Efficient use of Cloud Services

Cloud analytics are now an essential part of an effective battery management strategy for electric vehicles. Especially so for those deploying large fleets. Only by using the power of the cloud vehicle manufacturers and fleet operators can understand real world battery health, particularly as it changes over the lifetime of the vehicle. Without cloud analytics the opportunities to take action to mitigate warranty issues, premature ageing and even safety critical events are very limited.

But for cloud services to fulfil their role, they must be robust and available whenever they are needed. They must support the chosen data collection strategies, whether that’s periodic bulk uploads or the constant live streaming of data. Furthermore, they must be capable of gathering and analysing data from a variety of usage profiles that may encompass everything from rental scooters to HGVs.

This places unique constraints on their design, as with each strategy comes the possibility of different peak resource use patterns that must be carefully considered. And while it is important to ensure real-time availability of the service, it is equally important to avoid inefficient usage of resources if the system is to be cost-effective.


Cloud and SoX

“We recognised from the beginning that it was vital for cloud services to be developed in parallel with our industry-leading SoX (state of everything) algorithms,” explains Dr Alex Darlington, Technical Specialist at Eatron Technologies. “As part of that, we have developed a framework that allows testing of the cloud infrastructure using ‘virtual vehicle fleets’, effectively a digital twin that reflects the precise make-up of vehicles that enables our simulations to go well beyond standard load testing.”

Indeed, Eatron’s simulations are so detailed as to include modelling for not just the battery condition and performance but also the dynamics of the vehicle itself, and this generates loads that are truly representative of a particular fleet and its usage patterns.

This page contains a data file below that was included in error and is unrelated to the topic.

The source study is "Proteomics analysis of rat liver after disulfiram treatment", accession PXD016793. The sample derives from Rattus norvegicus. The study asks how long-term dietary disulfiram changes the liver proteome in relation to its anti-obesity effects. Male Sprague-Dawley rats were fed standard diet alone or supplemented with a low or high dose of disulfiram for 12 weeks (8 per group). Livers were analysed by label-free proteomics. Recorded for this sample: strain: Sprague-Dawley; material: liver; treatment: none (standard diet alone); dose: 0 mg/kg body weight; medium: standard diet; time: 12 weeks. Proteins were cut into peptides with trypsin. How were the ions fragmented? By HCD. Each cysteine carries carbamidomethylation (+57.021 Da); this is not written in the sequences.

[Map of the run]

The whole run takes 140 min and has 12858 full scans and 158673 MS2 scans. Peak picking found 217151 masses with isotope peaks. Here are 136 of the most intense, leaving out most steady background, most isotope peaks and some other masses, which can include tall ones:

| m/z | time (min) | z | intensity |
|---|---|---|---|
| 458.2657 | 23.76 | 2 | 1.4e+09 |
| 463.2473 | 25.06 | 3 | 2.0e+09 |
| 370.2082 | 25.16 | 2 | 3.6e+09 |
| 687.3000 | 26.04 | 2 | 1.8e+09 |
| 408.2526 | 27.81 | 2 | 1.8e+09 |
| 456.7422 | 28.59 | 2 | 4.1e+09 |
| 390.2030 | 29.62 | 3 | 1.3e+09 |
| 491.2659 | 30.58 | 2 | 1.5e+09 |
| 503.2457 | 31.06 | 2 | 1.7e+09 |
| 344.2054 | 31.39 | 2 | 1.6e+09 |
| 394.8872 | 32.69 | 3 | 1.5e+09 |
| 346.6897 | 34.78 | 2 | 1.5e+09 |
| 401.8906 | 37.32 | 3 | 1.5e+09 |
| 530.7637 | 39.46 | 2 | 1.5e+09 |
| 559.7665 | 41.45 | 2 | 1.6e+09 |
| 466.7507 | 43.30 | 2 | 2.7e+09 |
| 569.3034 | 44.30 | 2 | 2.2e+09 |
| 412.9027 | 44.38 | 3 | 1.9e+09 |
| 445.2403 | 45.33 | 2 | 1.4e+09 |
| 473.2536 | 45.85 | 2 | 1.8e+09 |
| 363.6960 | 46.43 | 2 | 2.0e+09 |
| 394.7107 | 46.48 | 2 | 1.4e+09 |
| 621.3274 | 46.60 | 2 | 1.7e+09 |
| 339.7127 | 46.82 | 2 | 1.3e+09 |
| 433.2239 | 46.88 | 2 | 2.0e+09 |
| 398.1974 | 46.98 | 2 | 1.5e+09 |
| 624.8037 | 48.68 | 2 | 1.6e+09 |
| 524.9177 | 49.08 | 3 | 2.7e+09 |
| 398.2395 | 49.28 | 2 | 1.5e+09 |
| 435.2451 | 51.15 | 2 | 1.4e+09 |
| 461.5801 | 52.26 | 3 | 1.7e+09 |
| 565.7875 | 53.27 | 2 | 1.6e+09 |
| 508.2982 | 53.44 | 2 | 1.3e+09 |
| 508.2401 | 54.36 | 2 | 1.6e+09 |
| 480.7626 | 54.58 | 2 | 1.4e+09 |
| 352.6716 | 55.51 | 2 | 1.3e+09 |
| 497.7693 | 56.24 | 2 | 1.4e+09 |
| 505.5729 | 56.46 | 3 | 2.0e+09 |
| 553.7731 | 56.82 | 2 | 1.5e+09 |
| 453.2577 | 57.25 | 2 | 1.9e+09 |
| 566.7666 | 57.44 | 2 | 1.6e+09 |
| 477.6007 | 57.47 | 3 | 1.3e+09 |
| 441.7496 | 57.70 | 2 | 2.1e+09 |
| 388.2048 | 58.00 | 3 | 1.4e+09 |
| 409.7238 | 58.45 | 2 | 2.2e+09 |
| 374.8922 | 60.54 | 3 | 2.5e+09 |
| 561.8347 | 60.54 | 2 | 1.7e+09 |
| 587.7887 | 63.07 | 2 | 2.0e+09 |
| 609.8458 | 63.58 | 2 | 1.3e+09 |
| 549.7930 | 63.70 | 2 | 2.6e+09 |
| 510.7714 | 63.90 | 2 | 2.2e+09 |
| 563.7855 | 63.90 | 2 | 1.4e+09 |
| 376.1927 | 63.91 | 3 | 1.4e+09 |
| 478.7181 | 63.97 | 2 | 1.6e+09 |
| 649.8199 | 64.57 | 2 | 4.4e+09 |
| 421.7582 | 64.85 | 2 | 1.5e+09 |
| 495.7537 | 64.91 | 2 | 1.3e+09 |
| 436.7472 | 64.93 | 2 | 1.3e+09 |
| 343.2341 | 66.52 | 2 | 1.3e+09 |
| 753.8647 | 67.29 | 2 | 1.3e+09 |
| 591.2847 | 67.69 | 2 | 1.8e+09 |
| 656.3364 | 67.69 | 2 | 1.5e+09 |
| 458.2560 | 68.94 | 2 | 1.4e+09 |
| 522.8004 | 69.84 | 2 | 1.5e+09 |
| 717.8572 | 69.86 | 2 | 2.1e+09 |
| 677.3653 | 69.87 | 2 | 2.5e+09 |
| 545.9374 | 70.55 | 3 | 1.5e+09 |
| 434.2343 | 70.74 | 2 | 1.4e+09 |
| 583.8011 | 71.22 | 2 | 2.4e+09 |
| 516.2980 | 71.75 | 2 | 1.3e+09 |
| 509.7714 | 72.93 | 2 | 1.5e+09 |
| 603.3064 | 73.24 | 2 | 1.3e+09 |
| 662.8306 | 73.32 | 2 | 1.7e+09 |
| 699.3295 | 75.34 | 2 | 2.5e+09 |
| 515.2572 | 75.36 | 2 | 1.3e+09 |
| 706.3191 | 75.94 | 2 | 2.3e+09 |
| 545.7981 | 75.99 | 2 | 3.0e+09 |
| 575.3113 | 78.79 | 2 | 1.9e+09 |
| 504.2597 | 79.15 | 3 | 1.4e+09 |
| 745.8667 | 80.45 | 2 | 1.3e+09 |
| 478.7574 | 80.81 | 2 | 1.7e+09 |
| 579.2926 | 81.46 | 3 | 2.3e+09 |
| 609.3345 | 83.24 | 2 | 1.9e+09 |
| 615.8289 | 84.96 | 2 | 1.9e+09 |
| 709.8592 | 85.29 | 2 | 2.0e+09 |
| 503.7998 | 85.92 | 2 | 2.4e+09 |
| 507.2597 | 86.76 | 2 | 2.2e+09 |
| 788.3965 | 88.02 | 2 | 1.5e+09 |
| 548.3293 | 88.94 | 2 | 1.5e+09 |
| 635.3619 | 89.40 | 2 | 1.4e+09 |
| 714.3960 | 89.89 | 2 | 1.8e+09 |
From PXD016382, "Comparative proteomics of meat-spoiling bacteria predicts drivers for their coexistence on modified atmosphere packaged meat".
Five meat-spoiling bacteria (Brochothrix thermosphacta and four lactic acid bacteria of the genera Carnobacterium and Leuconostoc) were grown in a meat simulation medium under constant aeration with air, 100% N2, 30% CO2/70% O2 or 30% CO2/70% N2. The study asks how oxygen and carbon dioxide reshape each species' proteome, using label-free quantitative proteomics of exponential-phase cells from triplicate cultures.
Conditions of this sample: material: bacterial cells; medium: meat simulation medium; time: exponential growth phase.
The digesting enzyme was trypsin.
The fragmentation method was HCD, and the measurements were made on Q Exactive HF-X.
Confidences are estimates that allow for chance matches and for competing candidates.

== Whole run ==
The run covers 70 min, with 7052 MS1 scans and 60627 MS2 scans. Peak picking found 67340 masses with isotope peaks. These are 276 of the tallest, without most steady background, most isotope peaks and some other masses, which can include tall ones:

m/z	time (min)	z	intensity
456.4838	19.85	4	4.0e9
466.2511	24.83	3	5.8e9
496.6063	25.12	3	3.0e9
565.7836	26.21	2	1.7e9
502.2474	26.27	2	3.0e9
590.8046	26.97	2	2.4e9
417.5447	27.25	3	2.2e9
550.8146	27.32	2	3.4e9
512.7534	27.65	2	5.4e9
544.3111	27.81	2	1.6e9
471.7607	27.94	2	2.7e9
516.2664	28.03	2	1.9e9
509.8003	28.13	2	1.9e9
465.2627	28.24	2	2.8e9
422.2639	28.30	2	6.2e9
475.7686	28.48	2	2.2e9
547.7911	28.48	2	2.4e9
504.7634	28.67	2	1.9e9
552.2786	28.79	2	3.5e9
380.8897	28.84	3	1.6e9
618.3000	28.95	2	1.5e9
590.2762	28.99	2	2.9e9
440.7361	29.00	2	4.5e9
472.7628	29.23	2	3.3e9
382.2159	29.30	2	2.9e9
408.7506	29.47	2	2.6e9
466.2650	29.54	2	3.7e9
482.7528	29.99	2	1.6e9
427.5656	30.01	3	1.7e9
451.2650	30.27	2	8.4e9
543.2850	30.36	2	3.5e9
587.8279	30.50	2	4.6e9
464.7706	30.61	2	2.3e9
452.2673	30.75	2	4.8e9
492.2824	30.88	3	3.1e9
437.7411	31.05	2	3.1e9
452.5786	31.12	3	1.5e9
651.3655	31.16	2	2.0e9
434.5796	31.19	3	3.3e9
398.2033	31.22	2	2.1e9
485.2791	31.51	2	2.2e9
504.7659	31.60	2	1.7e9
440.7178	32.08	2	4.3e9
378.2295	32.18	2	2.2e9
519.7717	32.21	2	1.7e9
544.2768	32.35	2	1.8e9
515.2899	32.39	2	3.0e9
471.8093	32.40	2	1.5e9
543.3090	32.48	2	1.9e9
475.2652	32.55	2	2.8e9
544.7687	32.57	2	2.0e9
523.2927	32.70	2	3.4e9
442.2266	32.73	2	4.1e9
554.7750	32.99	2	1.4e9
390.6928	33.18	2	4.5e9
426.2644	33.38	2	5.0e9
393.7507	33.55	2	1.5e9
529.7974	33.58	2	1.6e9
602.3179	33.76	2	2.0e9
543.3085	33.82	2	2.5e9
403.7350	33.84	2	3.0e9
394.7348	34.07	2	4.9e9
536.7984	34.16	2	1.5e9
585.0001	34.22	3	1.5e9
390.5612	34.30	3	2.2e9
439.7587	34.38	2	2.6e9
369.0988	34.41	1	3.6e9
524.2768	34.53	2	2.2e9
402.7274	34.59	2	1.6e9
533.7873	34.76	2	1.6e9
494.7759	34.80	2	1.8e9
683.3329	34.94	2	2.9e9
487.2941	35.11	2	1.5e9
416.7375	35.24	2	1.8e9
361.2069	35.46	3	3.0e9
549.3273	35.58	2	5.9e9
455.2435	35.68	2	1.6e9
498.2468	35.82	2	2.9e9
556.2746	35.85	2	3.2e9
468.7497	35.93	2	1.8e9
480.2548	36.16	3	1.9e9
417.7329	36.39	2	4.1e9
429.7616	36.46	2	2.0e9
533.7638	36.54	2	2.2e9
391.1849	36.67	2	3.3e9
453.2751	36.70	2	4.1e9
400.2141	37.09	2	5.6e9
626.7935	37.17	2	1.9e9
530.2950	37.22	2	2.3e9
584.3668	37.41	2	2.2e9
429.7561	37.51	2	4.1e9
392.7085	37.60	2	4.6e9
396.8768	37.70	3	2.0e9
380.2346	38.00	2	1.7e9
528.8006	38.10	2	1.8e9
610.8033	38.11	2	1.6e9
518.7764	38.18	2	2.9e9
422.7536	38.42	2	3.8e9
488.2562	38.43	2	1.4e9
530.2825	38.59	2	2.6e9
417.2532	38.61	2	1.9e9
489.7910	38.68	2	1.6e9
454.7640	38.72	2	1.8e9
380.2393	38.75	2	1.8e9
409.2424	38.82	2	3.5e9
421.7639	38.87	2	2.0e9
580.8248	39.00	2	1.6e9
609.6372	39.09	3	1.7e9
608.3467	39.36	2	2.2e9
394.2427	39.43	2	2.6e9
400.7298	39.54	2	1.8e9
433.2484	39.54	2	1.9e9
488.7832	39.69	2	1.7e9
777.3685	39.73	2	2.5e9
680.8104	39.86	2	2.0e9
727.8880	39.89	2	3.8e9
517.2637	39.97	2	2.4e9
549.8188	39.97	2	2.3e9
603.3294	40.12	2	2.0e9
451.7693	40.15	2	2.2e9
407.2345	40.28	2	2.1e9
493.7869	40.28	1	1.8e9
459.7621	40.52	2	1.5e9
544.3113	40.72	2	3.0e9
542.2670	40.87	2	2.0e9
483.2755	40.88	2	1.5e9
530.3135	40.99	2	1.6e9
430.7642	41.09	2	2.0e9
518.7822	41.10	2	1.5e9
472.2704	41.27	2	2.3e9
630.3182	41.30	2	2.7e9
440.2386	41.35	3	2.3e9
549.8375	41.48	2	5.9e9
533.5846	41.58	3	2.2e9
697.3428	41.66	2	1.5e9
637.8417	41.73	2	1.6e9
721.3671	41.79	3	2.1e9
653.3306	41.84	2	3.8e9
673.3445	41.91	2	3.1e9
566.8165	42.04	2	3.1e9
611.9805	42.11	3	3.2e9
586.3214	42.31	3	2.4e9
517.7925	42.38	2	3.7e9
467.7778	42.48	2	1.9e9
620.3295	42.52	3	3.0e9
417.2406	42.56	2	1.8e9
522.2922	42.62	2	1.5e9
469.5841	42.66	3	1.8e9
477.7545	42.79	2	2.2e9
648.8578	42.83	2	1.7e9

There are a number of benefits to this approach. Of particular appeal is the speed with which even the largest virtual fleets can be created and configured, allowing specific algorithms to be tested and fine-tuned with little lead-time.


Realistic Data in a safe virtual Environment

The virtual environment generates not just realistic data but also realistic volumes of data, and because it is synthetic in nature, it sidesteps privacy concerns that can be an issue when real-world data is used.

Battery pack and cell failures can be modelled and tested safely in the virtual world with zero risk to anyone, and thanks to the ease with which vehicles can be added to the virtual fleet, even the most extreme scenarios, that are unlikely to be experienced in the real world, can be simulated relatively easily. This allows the thorough exploration of the effects of, say, sudden and widespread pack failure, in complete safety and without compromise.

By introducing a wide array of error conditions, predictive diagnostics can be developed and tested that more accurately detect anomalies or the effects of ageing, in effect closing the loop between cloud analytics and the virtual fleet. In fact, the output from the simulations can even be used to supplement existing data gathered from the real world to generate large-scale datasets that help accelerate training of machine learning models. The result is even more accurate state-of-health (SoH) and Remaining Useful Life (RUL) assessments.

“It’s by modelling these scenarios in the virtual world that we can be confident of ‘right-sizing’ the provisioning of cloud services so that they match the requirements perfectly,” concludes Alex. “And by answering all the ‘what if’ questions up front, we can be sure of getting it right the first time.”

Interested to find out more? Check out our Intelligent Software Layers here or contact us via email info@eatron.com